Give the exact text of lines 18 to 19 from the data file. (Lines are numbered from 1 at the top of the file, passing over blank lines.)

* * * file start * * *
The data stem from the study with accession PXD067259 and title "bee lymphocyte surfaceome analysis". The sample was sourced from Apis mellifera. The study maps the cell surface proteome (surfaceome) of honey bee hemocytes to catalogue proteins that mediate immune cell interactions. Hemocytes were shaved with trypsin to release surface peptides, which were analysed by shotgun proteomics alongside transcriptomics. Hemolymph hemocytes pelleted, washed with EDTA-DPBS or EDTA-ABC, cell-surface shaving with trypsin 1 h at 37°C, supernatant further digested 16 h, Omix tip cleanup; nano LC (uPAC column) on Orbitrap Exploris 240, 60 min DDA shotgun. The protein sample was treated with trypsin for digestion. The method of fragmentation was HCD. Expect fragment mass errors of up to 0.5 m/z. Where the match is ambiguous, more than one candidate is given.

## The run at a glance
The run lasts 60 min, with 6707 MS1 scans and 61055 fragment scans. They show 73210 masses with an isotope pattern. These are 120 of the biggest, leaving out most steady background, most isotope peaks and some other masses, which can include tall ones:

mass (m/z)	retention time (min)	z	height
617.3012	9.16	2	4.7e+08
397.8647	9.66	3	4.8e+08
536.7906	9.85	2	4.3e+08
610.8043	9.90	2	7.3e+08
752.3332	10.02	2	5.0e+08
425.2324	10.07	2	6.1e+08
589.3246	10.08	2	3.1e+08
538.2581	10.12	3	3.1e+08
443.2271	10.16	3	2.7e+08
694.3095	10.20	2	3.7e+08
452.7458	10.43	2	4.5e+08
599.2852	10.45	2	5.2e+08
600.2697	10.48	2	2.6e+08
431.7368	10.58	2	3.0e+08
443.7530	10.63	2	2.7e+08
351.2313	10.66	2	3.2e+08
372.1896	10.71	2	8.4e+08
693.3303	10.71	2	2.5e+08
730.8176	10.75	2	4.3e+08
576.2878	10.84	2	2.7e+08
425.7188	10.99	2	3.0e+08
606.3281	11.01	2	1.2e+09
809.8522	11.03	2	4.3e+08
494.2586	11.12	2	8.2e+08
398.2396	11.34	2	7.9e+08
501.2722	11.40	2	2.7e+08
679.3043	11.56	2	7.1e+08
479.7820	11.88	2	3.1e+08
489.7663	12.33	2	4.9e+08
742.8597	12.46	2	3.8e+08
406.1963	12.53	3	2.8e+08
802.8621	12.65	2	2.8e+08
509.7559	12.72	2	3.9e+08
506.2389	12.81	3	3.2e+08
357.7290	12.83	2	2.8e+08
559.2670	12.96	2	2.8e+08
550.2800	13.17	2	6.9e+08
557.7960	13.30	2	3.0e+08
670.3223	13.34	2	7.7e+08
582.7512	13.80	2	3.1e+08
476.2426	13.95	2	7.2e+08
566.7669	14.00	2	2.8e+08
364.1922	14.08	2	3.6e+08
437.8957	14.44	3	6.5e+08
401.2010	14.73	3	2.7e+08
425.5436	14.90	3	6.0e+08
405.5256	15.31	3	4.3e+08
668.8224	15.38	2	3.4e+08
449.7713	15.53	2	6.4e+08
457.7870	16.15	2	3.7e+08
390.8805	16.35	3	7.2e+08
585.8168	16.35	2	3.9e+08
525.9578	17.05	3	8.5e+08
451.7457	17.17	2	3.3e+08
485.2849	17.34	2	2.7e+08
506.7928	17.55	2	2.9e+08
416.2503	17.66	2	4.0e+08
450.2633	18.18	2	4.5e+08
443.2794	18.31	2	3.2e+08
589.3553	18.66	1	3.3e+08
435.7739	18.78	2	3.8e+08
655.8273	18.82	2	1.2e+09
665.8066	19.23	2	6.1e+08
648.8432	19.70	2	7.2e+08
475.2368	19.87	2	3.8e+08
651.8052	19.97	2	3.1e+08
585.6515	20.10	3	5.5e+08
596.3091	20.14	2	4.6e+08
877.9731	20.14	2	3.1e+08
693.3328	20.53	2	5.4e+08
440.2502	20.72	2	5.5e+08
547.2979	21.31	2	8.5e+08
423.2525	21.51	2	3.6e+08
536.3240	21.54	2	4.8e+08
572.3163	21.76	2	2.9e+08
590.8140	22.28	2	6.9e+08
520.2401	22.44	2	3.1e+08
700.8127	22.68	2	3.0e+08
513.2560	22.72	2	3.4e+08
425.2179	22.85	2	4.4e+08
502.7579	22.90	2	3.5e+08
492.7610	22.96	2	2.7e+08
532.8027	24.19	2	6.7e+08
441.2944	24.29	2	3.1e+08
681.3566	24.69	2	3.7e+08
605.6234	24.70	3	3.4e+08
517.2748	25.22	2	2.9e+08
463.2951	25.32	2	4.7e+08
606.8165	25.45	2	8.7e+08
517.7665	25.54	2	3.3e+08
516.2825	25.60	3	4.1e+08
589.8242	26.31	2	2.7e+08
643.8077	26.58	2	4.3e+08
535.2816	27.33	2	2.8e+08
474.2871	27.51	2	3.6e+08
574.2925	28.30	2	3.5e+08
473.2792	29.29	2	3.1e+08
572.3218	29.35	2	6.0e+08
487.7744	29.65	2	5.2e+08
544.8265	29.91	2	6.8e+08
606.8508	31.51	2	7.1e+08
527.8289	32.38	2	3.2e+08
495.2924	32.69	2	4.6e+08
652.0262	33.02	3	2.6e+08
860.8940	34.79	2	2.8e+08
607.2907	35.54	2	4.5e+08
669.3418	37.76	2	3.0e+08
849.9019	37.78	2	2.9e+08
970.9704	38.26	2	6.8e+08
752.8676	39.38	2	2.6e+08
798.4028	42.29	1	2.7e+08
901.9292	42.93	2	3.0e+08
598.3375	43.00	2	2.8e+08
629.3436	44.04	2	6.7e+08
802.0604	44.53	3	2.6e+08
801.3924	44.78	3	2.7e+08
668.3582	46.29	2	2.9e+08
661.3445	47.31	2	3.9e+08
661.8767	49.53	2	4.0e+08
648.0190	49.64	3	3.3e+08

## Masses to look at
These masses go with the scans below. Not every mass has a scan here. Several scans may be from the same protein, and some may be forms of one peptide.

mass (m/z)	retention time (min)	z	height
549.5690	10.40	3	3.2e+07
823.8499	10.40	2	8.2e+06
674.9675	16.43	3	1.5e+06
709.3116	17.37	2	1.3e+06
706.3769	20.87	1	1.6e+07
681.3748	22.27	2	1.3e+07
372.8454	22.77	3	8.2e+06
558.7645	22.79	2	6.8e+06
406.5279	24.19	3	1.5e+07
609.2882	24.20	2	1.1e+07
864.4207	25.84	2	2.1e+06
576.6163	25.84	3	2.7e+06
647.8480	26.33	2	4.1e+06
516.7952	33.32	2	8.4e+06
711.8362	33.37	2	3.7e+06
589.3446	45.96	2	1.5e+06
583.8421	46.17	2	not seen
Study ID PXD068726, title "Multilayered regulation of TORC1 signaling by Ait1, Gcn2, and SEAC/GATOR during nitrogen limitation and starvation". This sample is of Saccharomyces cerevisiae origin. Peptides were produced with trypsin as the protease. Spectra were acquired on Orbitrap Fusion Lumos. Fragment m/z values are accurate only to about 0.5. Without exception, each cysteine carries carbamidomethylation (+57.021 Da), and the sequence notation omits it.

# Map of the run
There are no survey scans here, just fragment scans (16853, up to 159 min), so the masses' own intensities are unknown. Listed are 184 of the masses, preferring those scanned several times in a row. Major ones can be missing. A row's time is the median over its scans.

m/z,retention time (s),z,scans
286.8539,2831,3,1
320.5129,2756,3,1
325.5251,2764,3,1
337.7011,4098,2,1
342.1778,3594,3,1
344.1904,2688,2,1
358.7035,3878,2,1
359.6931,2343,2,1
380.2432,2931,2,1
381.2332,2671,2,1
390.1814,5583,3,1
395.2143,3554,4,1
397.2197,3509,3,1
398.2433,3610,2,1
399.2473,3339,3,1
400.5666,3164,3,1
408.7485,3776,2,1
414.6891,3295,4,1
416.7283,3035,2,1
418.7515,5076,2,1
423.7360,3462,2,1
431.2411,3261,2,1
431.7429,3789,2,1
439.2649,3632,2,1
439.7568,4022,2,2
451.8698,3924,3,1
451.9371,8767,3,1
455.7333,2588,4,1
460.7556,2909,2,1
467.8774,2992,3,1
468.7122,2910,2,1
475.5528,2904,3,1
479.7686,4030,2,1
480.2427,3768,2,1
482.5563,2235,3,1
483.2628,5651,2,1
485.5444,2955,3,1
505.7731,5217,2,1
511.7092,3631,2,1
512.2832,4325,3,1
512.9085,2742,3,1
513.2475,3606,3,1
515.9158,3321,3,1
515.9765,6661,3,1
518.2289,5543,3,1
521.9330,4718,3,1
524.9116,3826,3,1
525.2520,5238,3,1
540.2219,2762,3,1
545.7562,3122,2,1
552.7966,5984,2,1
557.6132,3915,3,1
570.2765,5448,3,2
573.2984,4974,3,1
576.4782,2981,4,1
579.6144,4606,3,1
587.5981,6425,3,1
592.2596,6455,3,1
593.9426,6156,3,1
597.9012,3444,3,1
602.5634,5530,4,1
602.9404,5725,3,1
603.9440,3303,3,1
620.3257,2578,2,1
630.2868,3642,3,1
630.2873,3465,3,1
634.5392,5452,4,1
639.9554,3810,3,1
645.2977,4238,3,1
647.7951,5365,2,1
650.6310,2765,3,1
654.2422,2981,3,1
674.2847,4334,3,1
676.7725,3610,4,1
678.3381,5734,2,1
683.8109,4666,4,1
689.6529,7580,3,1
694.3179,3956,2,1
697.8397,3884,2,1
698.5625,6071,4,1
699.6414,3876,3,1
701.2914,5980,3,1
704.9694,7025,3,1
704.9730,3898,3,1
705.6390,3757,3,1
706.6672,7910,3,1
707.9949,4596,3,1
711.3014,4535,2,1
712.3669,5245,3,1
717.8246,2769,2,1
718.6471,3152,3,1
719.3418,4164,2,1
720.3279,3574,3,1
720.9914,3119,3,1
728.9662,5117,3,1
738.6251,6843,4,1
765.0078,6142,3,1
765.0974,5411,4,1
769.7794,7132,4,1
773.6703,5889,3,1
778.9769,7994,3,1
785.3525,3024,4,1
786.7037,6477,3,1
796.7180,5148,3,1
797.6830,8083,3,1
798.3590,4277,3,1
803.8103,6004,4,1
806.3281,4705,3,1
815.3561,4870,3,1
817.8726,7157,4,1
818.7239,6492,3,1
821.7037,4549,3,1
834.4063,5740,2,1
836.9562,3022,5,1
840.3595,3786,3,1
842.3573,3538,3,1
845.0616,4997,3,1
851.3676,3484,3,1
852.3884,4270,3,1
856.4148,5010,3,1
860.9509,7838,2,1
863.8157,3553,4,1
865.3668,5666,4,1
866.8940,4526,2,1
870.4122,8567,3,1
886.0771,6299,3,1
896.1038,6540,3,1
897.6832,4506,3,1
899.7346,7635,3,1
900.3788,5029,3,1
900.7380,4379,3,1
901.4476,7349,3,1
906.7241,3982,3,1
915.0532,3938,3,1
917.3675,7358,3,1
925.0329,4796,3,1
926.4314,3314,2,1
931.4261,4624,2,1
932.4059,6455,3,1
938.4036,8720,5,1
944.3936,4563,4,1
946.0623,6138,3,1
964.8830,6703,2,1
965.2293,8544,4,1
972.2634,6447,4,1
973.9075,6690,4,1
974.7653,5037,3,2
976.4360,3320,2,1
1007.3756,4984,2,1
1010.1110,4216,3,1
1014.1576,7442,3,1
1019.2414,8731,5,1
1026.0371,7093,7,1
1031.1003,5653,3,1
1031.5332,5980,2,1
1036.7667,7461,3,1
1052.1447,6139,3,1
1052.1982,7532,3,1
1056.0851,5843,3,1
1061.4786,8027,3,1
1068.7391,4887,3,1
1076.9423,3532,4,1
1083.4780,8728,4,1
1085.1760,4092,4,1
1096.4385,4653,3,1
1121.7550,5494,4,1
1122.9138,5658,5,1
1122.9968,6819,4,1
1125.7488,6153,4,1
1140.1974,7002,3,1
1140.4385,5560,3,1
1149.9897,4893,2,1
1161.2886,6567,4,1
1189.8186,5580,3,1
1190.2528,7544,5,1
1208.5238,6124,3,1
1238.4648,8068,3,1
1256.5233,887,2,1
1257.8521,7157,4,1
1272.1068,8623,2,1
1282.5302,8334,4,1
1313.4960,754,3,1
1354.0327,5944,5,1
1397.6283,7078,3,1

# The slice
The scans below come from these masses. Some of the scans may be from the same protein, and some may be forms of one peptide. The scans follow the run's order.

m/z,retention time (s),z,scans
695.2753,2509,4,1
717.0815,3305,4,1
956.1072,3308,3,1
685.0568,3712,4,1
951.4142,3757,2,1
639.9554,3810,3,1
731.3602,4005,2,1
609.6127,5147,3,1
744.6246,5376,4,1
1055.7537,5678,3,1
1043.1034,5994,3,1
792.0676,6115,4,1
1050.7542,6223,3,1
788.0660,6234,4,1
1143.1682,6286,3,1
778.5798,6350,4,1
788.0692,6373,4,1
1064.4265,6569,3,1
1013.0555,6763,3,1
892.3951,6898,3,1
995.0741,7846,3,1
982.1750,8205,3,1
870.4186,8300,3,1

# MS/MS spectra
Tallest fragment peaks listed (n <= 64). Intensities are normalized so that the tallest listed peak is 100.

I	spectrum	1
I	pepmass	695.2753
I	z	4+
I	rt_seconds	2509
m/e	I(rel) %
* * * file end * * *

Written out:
431.7368	10.58	2	3.0e+08
443.7530	10.63	2	2.7e+08